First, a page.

VirginiaTech-Settleme 7thLd-Writethru 04-10 Web

Va. Tech settlement reached

Most families of victims of the mass shootings at Virginia Tech have agreed to an $11 million state settlement that will compensate families who lost loved ones, pay survivors’ medical costs and avoid a court battle over whether anyone besides the gunman was to blame.

Gov. Timothy M. Kaine said Thursday a "substantial majority" of families of victims of the Virginia Tech shootings agreed to the settlement.

Peter Grenier and Douglas Fierberg, who represent 21 families, said the settlement was worth more than $11 million, but neither they nor the governor would discuss its terms until final papers are drawn in a few days.

Grenier and Fierberg said seriously injured victims "will be well compensated and have their health care needs taken care of forever," and that families who lost loved ones would be "similarly compensated and cared for."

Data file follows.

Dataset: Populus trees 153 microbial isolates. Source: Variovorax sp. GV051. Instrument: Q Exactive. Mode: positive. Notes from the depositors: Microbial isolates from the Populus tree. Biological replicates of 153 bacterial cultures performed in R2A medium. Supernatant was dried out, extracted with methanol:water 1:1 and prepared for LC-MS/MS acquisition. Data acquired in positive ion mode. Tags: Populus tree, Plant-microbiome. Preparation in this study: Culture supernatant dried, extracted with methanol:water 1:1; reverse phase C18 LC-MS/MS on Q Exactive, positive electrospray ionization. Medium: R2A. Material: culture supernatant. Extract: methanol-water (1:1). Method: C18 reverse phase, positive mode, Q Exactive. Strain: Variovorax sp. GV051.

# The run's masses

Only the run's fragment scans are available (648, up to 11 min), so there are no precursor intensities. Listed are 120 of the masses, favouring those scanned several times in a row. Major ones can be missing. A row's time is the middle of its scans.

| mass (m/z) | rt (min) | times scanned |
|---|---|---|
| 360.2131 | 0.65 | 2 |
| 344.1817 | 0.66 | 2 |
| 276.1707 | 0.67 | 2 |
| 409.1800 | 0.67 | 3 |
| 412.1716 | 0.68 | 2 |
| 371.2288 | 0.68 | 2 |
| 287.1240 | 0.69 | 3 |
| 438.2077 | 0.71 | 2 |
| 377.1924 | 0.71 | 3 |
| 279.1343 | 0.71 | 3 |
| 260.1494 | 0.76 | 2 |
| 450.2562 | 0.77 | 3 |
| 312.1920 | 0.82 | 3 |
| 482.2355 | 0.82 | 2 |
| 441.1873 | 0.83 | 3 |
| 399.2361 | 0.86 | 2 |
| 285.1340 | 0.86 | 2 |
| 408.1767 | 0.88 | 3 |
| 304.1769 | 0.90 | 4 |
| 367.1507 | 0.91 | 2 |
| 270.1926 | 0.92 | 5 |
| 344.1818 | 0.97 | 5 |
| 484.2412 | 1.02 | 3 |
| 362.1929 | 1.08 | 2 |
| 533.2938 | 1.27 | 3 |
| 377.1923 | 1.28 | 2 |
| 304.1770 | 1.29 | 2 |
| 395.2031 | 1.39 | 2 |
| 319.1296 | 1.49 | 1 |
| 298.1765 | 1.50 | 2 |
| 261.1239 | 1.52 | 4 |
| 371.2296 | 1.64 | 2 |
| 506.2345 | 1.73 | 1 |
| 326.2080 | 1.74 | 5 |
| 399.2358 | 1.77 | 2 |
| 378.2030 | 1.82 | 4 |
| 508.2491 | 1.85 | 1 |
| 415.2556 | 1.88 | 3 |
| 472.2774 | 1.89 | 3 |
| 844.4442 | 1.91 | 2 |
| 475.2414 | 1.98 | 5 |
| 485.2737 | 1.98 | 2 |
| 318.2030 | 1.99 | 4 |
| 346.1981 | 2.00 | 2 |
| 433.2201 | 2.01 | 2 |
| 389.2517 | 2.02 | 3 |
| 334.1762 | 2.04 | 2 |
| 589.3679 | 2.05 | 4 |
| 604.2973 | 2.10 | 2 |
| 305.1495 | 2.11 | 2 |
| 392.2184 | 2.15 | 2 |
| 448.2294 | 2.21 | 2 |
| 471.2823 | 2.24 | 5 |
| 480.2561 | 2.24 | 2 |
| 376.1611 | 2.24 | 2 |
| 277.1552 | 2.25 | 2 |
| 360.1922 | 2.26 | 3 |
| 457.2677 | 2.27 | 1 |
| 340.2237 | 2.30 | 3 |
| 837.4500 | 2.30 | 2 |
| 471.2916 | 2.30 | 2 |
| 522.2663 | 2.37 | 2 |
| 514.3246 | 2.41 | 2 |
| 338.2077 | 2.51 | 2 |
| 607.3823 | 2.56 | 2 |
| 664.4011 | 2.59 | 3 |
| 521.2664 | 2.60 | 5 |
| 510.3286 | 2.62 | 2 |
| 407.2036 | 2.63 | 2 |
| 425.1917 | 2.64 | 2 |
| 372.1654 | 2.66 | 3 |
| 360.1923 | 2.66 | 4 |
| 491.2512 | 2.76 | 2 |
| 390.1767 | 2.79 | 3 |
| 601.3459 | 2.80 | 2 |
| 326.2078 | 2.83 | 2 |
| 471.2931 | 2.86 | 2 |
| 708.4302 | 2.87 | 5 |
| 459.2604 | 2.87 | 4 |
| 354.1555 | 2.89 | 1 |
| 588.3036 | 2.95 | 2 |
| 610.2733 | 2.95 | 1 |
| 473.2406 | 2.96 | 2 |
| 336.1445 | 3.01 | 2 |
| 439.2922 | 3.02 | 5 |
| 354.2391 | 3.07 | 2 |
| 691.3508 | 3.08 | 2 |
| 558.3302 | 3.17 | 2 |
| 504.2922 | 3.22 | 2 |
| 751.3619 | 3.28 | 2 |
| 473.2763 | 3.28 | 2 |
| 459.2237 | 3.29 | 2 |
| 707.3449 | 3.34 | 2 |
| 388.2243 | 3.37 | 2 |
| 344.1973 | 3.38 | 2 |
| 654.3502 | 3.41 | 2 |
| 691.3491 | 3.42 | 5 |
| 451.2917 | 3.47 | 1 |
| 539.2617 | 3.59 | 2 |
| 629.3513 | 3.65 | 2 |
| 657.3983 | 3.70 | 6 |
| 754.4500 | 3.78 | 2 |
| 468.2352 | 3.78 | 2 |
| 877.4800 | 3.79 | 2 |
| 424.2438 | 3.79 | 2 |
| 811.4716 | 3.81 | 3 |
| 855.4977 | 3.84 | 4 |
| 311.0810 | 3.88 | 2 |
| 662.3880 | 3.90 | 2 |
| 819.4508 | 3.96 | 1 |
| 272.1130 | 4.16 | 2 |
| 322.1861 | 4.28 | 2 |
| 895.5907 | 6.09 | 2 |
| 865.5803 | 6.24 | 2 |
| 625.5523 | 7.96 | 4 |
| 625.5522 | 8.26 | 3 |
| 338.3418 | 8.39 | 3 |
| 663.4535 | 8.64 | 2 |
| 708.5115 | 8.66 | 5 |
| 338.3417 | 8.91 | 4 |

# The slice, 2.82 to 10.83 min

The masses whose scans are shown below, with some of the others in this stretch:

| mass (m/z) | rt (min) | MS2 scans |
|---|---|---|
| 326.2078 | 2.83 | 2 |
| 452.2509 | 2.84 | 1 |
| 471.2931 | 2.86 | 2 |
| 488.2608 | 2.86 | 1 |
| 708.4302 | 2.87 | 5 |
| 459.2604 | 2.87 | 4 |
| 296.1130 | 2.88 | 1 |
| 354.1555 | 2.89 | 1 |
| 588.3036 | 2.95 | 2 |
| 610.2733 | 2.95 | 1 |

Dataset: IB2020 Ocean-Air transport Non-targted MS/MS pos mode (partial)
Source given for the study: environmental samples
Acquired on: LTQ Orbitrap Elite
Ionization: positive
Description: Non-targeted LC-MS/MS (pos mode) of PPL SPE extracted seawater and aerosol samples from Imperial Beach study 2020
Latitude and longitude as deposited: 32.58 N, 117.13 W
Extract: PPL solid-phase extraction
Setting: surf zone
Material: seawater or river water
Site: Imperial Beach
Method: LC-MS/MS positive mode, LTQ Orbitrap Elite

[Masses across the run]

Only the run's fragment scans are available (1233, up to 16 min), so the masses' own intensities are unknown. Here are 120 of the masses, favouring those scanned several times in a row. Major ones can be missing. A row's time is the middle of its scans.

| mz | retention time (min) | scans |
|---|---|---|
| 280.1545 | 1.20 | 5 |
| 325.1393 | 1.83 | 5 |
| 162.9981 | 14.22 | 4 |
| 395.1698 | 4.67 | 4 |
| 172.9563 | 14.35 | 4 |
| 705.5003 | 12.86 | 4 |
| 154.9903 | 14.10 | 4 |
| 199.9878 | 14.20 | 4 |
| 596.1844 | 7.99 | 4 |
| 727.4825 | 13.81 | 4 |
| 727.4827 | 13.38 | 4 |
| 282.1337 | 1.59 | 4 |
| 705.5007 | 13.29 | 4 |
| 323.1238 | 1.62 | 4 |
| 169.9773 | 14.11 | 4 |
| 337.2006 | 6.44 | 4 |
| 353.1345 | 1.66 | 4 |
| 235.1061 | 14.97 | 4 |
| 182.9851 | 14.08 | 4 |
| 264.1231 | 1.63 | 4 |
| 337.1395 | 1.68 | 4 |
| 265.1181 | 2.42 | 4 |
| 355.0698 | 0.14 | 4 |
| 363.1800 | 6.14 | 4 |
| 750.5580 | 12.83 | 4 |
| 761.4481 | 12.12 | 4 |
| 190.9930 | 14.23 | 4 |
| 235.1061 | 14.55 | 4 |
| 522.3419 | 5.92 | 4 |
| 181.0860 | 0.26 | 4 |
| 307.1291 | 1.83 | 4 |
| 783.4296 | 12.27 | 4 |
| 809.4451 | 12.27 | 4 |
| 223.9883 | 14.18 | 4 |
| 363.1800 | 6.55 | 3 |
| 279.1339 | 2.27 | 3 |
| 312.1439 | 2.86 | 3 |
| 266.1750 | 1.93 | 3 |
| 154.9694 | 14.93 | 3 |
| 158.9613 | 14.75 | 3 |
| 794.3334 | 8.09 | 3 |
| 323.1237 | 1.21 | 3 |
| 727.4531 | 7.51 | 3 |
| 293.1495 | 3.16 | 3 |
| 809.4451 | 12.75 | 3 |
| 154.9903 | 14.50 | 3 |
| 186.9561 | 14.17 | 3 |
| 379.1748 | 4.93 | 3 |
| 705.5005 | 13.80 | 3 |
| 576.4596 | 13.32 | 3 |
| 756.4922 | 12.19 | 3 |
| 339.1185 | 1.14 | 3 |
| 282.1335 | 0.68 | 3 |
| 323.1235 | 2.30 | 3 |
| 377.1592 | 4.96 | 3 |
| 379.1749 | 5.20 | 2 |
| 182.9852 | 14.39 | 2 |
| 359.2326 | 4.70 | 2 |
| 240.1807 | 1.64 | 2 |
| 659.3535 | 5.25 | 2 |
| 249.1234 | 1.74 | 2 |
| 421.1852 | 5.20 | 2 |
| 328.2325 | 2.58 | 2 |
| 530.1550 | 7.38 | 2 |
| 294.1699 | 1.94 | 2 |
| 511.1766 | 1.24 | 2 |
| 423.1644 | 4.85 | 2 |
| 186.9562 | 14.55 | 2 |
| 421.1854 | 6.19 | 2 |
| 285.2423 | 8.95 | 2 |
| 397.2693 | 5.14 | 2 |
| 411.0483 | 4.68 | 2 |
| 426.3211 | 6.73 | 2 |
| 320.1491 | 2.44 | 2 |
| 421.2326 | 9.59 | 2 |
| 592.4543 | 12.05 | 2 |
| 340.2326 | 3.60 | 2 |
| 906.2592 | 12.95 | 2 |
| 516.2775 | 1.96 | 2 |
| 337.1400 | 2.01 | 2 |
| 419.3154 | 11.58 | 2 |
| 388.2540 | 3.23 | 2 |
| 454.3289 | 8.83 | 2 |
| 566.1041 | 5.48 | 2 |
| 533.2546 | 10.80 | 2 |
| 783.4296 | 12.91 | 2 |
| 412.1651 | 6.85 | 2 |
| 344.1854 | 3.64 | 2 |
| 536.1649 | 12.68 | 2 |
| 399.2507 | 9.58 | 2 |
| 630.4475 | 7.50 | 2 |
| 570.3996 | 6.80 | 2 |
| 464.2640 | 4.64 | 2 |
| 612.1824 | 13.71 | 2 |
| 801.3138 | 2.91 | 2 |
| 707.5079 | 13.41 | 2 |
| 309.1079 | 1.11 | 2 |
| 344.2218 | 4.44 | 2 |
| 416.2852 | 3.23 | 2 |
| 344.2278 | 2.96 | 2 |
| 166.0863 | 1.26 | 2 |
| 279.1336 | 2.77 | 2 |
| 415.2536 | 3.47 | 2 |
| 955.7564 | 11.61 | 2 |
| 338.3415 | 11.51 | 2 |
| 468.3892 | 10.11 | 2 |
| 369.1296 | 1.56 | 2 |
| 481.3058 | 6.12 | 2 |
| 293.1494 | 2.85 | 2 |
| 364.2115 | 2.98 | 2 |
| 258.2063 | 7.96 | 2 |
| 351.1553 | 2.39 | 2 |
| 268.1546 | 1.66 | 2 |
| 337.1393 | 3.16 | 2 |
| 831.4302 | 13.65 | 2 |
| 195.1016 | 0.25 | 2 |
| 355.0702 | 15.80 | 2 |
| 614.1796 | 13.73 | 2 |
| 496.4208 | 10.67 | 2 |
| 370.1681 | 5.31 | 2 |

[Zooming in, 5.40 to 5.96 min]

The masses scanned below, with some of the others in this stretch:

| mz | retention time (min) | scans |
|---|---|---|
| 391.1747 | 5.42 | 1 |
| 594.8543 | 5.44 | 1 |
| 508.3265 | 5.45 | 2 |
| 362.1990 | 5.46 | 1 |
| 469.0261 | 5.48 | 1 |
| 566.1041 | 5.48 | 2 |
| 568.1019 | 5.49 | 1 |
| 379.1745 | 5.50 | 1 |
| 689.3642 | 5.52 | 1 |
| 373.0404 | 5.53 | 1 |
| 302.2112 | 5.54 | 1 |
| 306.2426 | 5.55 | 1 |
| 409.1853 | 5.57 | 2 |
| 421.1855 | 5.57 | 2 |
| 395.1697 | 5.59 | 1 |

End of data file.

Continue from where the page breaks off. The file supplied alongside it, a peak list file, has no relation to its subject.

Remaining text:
"We want to make sure the settlement is fiscally responsible for the commonwealth," Kaine said, "but it’s kind of a fair balance of a variety of interests."

Seung-Hui Cho, a mentally disturbed student, killed 32 victims and wounded two dozen others at Virginia Tech on April 16, 2007, before committing suicide.

Homeless resident Phalen Pierson lounges in the basement of the Capitol in Madison, Wis. on Thursday, April 10. Pierson said he spends six days a week relaxing there between shifts as a caterer. He said Madison's welcoming attitude means that too many homeless can live without working. "There's too many handouts," he said. The recent murder of a college student has sparked a debate over whether the city is too friendly to transient residents.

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